If you are an AOL customer, I feel sorry for you.

versus!

The data is available here (this link is directly to the file)

The direct link to the data is still live. A cached copy of the page is here.

Sometime after 7 pm the download link went down as well, but there is at least one mirror site.
posted by soma lkzx at 9:01 AM on August 7, 2006


Steak and Cheese - The choice of an axe murderer near you.

I think that's the name of a site for gorehounds. Similar to ogrish.
posted by pieoverdone at 9:01 AM on August 7, 2006


This is just a colossal screw-up. AOL's core demographic is probably not savvy enough to realize the implications (if they even hear about the release of data). Everyone else has just been given a very good reason to consider a different service provider.

I'm also really bothered by the number of mirrors that immediately popped up. I know the mirrors will help to publicize AOL's actions, but their poor defenseless users are the ones who are really getting screwed.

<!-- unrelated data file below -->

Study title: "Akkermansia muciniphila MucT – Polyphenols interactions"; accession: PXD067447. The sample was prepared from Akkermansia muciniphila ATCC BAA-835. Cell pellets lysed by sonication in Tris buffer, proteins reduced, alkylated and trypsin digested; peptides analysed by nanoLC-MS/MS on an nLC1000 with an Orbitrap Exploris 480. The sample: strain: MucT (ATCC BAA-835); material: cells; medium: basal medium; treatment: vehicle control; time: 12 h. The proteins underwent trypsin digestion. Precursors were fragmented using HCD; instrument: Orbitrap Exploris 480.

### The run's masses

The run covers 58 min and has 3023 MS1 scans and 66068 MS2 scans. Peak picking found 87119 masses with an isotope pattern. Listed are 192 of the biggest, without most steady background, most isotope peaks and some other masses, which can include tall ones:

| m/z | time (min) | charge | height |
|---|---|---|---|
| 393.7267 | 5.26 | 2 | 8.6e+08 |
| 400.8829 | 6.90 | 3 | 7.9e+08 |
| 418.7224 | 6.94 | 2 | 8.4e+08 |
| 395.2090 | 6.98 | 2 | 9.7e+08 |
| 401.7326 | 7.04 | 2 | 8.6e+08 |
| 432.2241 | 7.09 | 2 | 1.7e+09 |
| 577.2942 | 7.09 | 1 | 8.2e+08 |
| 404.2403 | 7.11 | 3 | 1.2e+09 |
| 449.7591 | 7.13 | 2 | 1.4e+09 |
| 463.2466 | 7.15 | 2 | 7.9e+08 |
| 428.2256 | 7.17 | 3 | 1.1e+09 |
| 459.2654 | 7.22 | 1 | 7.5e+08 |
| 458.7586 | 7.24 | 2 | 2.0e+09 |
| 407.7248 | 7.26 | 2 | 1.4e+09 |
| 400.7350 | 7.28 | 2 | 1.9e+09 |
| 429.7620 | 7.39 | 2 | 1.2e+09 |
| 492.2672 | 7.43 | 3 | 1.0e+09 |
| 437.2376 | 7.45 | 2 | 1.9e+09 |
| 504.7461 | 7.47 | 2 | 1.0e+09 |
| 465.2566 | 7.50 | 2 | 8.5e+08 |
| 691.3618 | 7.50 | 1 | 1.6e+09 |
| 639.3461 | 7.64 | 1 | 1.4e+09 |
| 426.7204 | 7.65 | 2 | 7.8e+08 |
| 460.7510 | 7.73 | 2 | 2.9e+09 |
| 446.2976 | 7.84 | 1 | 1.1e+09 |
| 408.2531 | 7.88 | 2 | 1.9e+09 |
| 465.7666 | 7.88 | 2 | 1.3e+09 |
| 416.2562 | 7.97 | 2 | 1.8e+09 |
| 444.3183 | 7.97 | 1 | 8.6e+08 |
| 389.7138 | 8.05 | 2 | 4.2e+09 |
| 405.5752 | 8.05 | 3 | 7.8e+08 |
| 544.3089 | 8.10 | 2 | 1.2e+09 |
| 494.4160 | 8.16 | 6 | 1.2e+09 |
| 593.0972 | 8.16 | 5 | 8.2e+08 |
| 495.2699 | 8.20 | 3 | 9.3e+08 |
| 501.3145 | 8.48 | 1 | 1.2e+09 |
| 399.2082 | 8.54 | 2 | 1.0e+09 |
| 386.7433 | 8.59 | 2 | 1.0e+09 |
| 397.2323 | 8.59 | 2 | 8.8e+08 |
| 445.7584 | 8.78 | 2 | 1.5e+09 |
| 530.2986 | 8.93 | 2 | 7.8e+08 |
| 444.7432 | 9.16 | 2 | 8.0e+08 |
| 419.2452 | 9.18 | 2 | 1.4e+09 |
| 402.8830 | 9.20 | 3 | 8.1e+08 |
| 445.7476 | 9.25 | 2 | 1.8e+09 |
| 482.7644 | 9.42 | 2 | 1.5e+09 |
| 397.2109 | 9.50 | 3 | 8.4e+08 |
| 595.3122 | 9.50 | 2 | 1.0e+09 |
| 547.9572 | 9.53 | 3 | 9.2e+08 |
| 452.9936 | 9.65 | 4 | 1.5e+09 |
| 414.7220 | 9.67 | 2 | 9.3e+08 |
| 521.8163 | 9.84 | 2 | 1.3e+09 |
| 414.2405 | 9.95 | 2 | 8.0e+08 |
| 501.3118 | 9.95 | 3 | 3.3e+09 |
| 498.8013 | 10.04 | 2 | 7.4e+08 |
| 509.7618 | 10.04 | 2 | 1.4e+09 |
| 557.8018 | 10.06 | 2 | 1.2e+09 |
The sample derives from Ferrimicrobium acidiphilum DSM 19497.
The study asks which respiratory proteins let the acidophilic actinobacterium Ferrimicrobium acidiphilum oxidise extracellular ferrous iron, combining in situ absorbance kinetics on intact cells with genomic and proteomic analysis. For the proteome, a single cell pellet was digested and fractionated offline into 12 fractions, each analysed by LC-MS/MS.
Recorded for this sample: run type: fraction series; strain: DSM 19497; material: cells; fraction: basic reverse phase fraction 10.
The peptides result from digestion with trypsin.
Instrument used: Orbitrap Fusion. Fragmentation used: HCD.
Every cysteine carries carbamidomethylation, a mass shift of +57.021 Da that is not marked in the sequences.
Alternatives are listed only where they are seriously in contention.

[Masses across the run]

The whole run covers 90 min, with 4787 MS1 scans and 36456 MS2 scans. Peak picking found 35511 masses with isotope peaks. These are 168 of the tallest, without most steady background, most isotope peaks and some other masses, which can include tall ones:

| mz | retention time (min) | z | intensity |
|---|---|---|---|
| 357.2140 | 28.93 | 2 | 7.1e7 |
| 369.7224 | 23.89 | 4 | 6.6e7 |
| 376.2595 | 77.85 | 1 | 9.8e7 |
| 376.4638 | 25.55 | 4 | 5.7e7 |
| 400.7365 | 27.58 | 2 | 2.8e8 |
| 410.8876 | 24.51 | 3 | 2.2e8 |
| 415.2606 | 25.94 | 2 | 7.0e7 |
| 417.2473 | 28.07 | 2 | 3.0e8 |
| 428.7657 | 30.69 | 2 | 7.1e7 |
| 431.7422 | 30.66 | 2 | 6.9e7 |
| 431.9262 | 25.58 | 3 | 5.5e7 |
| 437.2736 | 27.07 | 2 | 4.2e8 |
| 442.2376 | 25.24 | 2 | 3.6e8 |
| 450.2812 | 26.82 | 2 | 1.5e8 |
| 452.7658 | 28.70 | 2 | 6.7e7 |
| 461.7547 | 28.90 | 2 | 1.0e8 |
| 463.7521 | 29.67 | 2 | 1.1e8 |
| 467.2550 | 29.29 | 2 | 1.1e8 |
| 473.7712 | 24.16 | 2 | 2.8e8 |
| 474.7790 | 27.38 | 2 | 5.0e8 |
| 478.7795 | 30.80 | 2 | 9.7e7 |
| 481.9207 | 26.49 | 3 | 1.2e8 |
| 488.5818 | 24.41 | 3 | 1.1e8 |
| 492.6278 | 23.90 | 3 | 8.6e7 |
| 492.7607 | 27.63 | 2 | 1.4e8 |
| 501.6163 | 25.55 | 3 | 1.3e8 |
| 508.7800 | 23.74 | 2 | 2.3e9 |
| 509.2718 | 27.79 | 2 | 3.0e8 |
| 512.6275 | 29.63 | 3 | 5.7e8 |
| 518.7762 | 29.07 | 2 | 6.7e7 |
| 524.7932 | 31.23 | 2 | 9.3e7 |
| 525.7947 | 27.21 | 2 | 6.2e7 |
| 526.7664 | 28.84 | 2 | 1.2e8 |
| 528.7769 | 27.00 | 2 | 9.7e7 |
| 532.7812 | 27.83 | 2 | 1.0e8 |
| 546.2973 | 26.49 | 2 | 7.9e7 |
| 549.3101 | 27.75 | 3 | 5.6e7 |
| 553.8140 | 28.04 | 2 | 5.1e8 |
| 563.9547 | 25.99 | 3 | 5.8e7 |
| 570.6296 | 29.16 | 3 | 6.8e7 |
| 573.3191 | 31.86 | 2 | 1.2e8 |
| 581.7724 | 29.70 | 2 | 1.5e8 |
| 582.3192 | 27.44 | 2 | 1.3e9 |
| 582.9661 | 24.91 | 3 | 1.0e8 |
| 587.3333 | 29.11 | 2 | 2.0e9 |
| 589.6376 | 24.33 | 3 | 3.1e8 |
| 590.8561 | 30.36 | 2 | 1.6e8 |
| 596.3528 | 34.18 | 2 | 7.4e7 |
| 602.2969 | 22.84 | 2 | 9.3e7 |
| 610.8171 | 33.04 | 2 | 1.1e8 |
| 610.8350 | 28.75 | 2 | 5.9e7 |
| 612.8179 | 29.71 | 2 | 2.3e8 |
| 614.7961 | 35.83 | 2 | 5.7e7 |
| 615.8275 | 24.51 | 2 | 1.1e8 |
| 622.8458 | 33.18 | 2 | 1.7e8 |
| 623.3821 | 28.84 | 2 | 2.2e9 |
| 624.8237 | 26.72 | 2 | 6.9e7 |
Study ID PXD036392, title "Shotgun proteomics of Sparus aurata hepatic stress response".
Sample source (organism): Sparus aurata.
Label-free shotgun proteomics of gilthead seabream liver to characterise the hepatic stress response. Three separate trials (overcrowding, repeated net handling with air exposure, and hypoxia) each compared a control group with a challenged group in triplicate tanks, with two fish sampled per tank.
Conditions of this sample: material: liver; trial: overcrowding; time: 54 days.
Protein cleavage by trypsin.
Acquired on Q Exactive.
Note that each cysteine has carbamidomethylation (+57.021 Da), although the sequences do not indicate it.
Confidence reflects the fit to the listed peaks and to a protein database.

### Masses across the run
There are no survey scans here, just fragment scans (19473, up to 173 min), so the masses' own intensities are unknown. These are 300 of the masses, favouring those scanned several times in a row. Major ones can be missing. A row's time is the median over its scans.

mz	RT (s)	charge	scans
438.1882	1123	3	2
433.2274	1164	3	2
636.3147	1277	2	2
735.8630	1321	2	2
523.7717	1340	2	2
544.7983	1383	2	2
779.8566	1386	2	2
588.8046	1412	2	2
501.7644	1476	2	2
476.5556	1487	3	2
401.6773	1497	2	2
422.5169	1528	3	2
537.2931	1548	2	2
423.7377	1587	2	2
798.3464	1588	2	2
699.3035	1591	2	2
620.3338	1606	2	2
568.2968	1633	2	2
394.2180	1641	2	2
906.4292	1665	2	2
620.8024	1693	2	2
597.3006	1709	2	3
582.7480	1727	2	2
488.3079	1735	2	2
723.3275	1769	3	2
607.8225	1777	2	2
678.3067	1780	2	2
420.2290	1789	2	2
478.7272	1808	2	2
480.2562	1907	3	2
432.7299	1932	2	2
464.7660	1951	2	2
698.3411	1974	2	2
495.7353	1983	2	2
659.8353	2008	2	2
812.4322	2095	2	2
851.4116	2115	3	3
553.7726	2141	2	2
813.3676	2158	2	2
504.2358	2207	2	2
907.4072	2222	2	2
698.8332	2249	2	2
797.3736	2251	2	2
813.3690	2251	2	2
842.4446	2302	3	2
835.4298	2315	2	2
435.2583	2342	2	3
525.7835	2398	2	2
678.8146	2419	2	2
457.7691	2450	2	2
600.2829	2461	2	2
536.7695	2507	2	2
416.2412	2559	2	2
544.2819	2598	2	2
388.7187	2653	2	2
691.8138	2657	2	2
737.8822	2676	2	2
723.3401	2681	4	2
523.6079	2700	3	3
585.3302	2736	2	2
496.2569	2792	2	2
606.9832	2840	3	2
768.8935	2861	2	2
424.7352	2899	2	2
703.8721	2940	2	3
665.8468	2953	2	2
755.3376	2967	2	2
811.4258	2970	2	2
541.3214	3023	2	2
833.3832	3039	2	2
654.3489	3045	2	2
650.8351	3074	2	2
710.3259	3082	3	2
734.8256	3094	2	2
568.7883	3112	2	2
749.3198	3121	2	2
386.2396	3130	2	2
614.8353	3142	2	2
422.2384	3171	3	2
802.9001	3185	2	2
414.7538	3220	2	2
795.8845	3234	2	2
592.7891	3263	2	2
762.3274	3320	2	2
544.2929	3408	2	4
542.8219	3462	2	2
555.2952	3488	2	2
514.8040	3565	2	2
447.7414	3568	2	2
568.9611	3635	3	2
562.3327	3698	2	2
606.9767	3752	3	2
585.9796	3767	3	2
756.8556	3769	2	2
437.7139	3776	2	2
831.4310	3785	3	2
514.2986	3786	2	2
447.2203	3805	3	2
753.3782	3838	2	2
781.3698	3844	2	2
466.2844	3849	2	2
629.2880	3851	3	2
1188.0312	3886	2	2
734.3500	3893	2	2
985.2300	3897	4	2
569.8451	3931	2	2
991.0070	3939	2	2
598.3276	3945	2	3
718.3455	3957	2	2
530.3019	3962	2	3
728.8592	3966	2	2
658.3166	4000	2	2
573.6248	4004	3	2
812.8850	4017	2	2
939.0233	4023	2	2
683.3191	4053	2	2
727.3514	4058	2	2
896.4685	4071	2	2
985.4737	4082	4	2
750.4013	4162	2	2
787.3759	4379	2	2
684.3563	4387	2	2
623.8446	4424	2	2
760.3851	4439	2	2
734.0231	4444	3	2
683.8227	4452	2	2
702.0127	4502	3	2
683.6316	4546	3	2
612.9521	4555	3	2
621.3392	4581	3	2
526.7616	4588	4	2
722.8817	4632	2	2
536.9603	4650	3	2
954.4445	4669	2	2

posted by Galvatron at 9:05 AM on August 7, 2006


Well, come on I only keep AOL around to make sure my AOL PUNTERS!!! web site remains up to date and pertinent.
posted by geoff. at 9:07 AM on August 7, 2006


Yes, they're AOL users. Haven't the been screwed enough already?
posted by Justinian at 9:07 AM on August 7, 2006


From the readme.txt: Don't blame me if the formats borked:

500k User Session Collection
----------------------------------------------
This collection is distributed for NON-COMMERCIAL RESEARCH USE ONLY.
Any application of this collection for commercial purposes is STRICTLY PROHIBITED.

Brief description:

This collection consists of ~20M web queries collected from ~650k users over three months.
The data is sorted by anonymous user ID and sequentially arranged.

The goal of this collection is to provide real query log data that is based on real users. It could be used for personalization, query reformulation or other types of search research.

The data set includes {AnonID, Query, QueryTime, ItemRank, ClickURL}.
AnonID - an anonymous user ID number.
Query - the query issued by the user, case shifted with
most punctuation removed.